The Winter Dress
The Winter Dress was one of the books short listed for this year’s Irish Writers’ Centre Novel Fair (2020). Written by Angela Keogh, The Winter Dress is the story of Rose, a wild Irish dress maker and Brother John, an agnostic monk and scribe. Their paths cross at the end of a winter day in 1348 and they spend the night in conversation, revealing stories of passion, love, betrayal, war and loss of faith – all in the looming shadow of a pestilence that will become known as The Black Death.
With ‘The Winter Dress’ Angela Keogh has woven a tale full of humanity. Details provided by history, archaeology and folklore draw the reader into the stories of two very different lives that overlap at a critical point in time. A lovely example of how the past can inspire and a reminder of how far and yet how near our ancestors’ experiences are from our own.
-Dr Sharon Greene, archaeologist and historian
Set during the infamous Black Death of 1348, The Winter Dress is a concise, powerful and life affirming novel. One night, two people meet and exchange stories, memories and songs. Through Rose and John, dressmaker and scribe, an era rarely explored in Irish writing comes to life. The threat of pestilence is evoked with vivid immediacy - a baker’s wife cuts bread and blood spills out. Birds desert their nests. Town gates are locked. Yet, Rose and John’s stories are frank, earthy, and often humorous. We hear of their yearnings, lusts and loves, and of the violence; the warring tribes, the battles. These stories are woven with the rich economy of a fable. The Winter Dress celebrates the power of story-telling. As Rose reflects, if no one tells the story, there will be nothing left but bones crumbling beneath the ground.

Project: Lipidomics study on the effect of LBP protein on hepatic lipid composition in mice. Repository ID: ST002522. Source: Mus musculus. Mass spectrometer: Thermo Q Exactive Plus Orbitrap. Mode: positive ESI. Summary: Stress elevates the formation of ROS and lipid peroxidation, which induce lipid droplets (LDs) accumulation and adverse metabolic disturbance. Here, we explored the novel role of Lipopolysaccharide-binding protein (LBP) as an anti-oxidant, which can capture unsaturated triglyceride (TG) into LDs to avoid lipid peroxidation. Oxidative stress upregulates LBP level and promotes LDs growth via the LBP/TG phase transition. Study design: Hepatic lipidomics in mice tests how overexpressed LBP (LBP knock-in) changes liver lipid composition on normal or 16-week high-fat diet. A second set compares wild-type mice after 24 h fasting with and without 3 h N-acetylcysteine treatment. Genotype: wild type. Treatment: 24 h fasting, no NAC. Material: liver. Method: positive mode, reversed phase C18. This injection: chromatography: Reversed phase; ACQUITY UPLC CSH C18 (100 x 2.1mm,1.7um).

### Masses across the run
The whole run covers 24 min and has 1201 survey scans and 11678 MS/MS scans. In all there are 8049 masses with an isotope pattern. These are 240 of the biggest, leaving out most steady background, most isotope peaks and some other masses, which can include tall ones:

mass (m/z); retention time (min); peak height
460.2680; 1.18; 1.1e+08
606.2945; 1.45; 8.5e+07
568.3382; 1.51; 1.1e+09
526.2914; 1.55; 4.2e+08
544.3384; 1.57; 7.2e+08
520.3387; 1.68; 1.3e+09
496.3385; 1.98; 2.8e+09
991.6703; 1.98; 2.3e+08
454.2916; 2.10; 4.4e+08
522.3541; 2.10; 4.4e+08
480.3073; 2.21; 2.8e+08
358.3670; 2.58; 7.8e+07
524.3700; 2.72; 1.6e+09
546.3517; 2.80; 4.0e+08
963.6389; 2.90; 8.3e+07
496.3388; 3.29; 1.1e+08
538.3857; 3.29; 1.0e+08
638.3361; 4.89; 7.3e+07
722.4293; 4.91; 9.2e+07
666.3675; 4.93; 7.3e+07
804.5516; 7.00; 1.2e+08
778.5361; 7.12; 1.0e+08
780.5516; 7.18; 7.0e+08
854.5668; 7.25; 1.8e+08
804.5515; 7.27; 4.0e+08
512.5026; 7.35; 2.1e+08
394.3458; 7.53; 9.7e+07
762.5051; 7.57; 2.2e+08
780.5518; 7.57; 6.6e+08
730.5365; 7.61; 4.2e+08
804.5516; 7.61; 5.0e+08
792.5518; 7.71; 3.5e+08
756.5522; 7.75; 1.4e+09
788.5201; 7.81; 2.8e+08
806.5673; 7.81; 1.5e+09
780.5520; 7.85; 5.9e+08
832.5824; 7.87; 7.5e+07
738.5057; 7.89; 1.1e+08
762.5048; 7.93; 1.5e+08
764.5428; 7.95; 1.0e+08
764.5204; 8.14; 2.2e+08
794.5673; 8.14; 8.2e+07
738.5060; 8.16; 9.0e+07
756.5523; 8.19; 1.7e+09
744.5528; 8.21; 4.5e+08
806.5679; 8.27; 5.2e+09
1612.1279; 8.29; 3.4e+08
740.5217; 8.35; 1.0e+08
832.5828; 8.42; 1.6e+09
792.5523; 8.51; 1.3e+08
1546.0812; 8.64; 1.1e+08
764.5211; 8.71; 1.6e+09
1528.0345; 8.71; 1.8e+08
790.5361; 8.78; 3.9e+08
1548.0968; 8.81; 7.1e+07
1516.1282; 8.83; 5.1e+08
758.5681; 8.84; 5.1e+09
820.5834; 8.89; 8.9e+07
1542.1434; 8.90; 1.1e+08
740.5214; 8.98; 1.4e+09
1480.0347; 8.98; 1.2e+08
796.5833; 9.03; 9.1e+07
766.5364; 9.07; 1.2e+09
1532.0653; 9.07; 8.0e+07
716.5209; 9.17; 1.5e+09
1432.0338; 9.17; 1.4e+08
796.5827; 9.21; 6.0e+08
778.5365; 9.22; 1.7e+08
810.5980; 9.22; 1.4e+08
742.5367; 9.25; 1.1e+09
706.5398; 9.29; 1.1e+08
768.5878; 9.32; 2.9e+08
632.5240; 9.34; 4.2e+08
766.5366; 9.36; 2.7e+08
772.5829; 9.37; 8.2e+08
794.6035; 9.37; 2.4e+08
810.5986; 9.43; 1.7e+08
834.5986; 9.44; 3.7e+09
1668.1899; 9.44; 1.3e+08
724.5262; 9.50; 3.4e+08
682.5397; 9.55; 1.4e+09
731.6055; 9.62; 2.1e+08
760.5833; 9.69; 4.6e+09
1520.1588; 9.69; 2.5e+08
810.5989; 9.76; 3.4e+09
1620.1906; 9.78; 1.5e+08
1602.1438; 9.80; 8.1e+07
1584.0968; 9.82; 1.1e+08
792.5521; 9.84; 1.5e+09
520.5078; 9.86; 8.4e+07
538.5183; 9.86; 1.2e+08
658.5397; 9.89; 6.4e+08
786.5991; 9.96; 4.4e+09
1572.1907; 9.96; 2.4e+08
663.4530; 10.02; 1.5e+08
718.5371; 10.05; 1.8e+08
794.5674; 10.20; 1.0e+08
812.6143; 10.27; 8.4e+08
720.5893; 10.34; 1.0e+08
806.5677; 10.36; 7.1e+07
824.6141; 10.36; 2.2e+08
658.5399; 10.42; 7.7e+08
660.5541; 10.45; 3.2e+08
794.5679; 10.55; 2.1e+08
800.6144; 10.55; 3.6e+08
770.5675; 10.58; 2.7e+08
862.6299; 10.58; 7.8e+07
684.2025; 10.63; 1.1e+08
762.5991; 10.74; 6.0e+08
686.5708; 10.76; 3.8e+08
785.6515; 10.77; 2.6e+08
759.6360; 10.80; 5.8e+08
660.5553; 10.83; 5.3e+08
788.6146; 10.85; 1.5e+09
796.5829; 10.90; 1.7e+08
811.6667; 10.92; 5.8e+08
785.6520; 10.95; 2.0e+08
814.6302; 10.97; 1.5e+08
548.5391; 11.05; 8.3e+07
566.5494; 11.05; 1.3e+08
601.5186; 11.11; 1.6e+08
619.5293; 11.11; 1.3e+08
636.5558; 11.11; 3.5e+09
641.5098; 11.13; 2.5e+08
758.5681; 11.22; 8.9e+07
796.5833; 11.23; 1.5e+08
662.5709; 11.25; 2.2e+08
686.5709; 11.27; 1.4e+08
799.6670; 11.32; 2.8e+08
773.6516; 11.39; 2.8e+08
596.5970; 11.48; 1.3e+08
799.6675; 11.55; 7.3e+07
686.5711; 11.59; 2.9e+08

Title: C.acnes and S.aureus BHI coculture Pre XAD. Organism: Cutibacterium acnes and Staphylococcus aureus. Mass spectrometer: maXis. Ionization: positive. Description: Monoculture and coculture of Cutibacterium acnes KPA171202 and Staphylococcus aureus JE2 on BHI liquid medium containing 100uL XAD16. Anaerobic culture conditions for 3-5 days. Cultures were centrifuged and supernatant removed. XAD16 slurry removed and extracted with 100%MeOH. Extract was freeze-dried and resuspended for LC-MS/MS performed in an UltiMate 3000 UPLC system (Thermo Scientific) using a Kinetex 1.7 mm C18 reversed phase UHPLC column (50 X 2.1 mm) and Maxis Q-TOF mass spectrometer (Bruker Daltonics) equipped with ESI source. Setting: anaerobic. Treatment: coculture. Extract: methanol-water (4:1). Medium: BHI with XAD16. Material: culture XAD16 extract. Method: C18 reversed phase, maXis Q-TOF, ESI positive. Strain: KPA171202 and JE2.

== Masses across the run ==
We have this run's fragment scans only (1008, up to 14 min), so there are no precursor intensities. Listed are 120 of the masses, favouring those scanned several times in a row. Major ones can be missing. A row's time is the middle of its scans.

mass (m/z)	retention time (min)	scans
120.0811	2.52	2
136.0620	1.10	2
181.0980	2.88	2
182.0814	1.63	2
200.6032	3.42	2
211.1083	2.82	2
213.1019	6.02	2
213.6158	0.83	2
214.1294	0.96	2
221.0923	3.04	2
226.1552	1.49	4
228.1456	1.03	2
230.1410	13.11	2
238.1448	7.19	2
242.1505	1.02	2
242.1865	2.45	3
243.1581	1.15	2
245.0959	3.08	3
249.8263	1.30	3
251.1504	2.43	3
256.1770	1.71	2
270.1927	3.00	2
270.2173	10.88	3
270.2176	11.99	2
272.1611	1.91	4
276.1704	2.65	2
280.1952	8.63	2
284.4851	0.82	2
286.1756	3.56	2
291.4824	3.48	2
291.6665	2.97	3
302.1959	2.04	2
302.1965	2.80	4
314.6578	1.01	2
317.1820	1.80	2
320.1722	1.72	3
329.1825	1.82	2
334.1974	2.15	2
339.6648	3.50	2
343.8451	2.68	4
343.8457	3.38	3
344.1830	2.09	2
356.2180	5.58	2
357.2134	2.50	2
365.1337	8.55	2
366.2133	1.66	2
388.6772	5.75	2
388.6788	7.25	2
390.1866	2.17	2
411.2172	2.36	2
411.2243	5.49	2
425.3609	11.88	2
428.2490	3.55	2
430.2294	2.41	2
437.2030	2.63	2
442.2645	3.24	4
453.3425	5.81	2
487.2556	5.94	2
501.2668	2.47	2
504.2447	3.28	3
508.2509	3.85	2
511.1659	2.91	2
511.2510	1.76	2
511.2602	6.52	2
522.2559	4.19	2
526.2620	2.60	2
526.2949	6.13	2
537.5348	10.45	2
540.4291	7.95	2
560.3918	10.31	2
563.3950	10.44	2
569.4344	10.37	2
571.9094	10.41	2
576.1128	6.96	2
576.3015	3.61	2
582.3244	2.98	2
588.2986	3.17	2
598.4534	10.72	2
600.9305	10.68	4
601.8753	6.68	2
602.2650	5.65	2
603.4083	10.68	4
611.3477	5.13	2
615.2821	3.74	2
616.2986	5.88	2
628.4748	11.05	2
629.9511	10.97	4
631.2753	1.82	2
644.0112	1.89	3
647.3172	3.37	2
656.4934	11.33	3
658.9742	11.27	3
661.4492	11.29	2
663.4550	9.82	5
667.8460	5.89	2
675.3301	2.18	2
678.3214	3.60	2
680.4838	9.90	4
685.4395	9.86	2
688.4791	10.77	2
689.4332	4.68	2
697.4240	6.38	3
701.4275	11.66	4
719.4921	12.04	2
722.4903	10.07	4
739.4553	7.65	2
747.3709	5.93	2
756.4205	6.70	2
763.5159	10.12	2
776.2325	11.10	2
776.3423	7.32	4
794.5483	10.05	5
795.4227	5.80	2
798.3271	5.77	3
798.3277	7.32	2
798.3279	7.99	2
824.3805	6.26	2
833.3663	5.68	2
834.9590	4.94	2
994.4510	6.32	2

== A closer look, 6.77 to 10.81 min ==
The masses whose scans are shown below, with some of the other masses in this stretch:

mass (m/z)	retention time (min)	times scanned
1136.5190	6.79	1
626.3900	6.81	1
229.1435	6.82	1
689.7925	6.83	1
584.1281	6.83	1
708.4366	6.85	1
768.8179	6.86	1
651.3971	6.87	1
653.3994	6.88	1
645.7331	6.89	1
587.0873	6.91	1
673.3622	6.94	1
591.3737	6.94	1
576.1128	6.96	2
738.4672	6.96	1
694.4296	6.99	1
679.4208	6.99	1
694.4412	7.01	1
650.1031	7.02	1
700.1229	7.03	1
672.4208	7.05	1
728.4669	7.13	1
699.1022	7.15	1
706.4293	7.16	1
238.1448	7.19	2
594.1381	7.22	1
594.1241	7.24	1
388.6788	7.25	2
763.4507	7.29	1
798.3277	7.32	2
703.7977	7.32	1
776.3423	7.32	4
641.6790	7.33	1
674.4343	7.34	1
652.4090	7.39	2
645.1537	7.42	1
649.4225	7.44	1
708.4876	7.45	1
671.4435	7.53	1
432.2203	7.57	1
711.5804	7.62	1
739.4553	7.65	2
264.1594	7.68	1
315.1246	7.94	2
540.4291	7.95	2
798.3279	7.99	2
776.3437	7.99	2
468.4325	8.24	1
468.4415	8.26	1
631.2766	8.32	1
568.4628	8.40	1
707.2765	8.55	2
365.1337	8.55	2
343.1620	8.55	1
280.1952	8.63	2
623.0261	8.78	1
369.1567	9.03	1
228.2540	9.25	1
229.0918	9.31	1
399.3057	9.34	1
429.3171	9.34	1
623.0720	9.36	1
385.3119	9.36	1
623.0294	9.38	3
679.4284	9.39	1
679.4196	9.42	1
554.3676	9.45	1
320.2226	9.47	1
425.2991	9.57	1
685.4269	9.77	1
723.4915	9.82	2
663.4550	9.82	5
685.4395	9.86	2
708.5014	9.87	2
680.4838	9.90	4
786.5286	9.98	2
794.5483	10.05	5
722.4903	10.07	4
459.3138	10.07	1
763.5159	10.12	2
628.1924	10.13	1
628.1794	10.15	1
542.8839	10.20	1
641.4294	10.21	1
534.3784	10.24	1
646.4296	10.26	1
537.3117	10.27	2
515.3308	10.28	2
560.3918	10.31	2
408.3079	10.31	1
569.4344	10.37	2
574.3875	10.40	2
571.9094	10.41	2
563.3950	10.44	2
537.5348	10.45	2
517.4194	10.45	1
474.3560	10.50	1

Historic events and characters are woven effortlessly throughout the novel, and they glint, like bright threads. Yet it’s the spirit of the ordinary, the common humanity and hope found in Rose and Johns’ voices that ring clear, and resonate long after the story ends.
- Niamh Boyce, author of The Herbalist and Her Kind
Thanks to Brian Byrne for this wonderful review of The Winter Dress:
Review: Irish Independent Saturday 14th November
Angela Keogh's debut novel is set during a pandemic in Ireland. However, this one is the Black Death of 1348. The paths of wild Irish dressmaker Rose and Brother John cross as they shelter from a wintery night...despite their different backgrounds, they open up about their experiences of love, joy, regret, fear and loss of faith in a story of affirmation of life in the face of death.
I Knew This Place
I Knew This Place is a collection of John MacKenna’s radio essays from the RTE Radio 1 programme Sunday Miscellany. Drawn from his contributions to the programme over the past fifteen years, these more than eighty essays deal with everything from the social and personal history of his home place to climbing Greek mountains.
A veritable cornucopia of insight into love, loss, childhood, friendship, carnival, sport & more, all underpinned by deftly voiced, pictorial prose from one of Ireland’s foremost writers. Ranging down memory’s lanes—be they a widow in black or the last Irish wolf—MacKenna’s tales are laced with wit, wisdom, empathy and huge heart: precisely what we need for the times that are in it.
-Anthony Glavin, novelist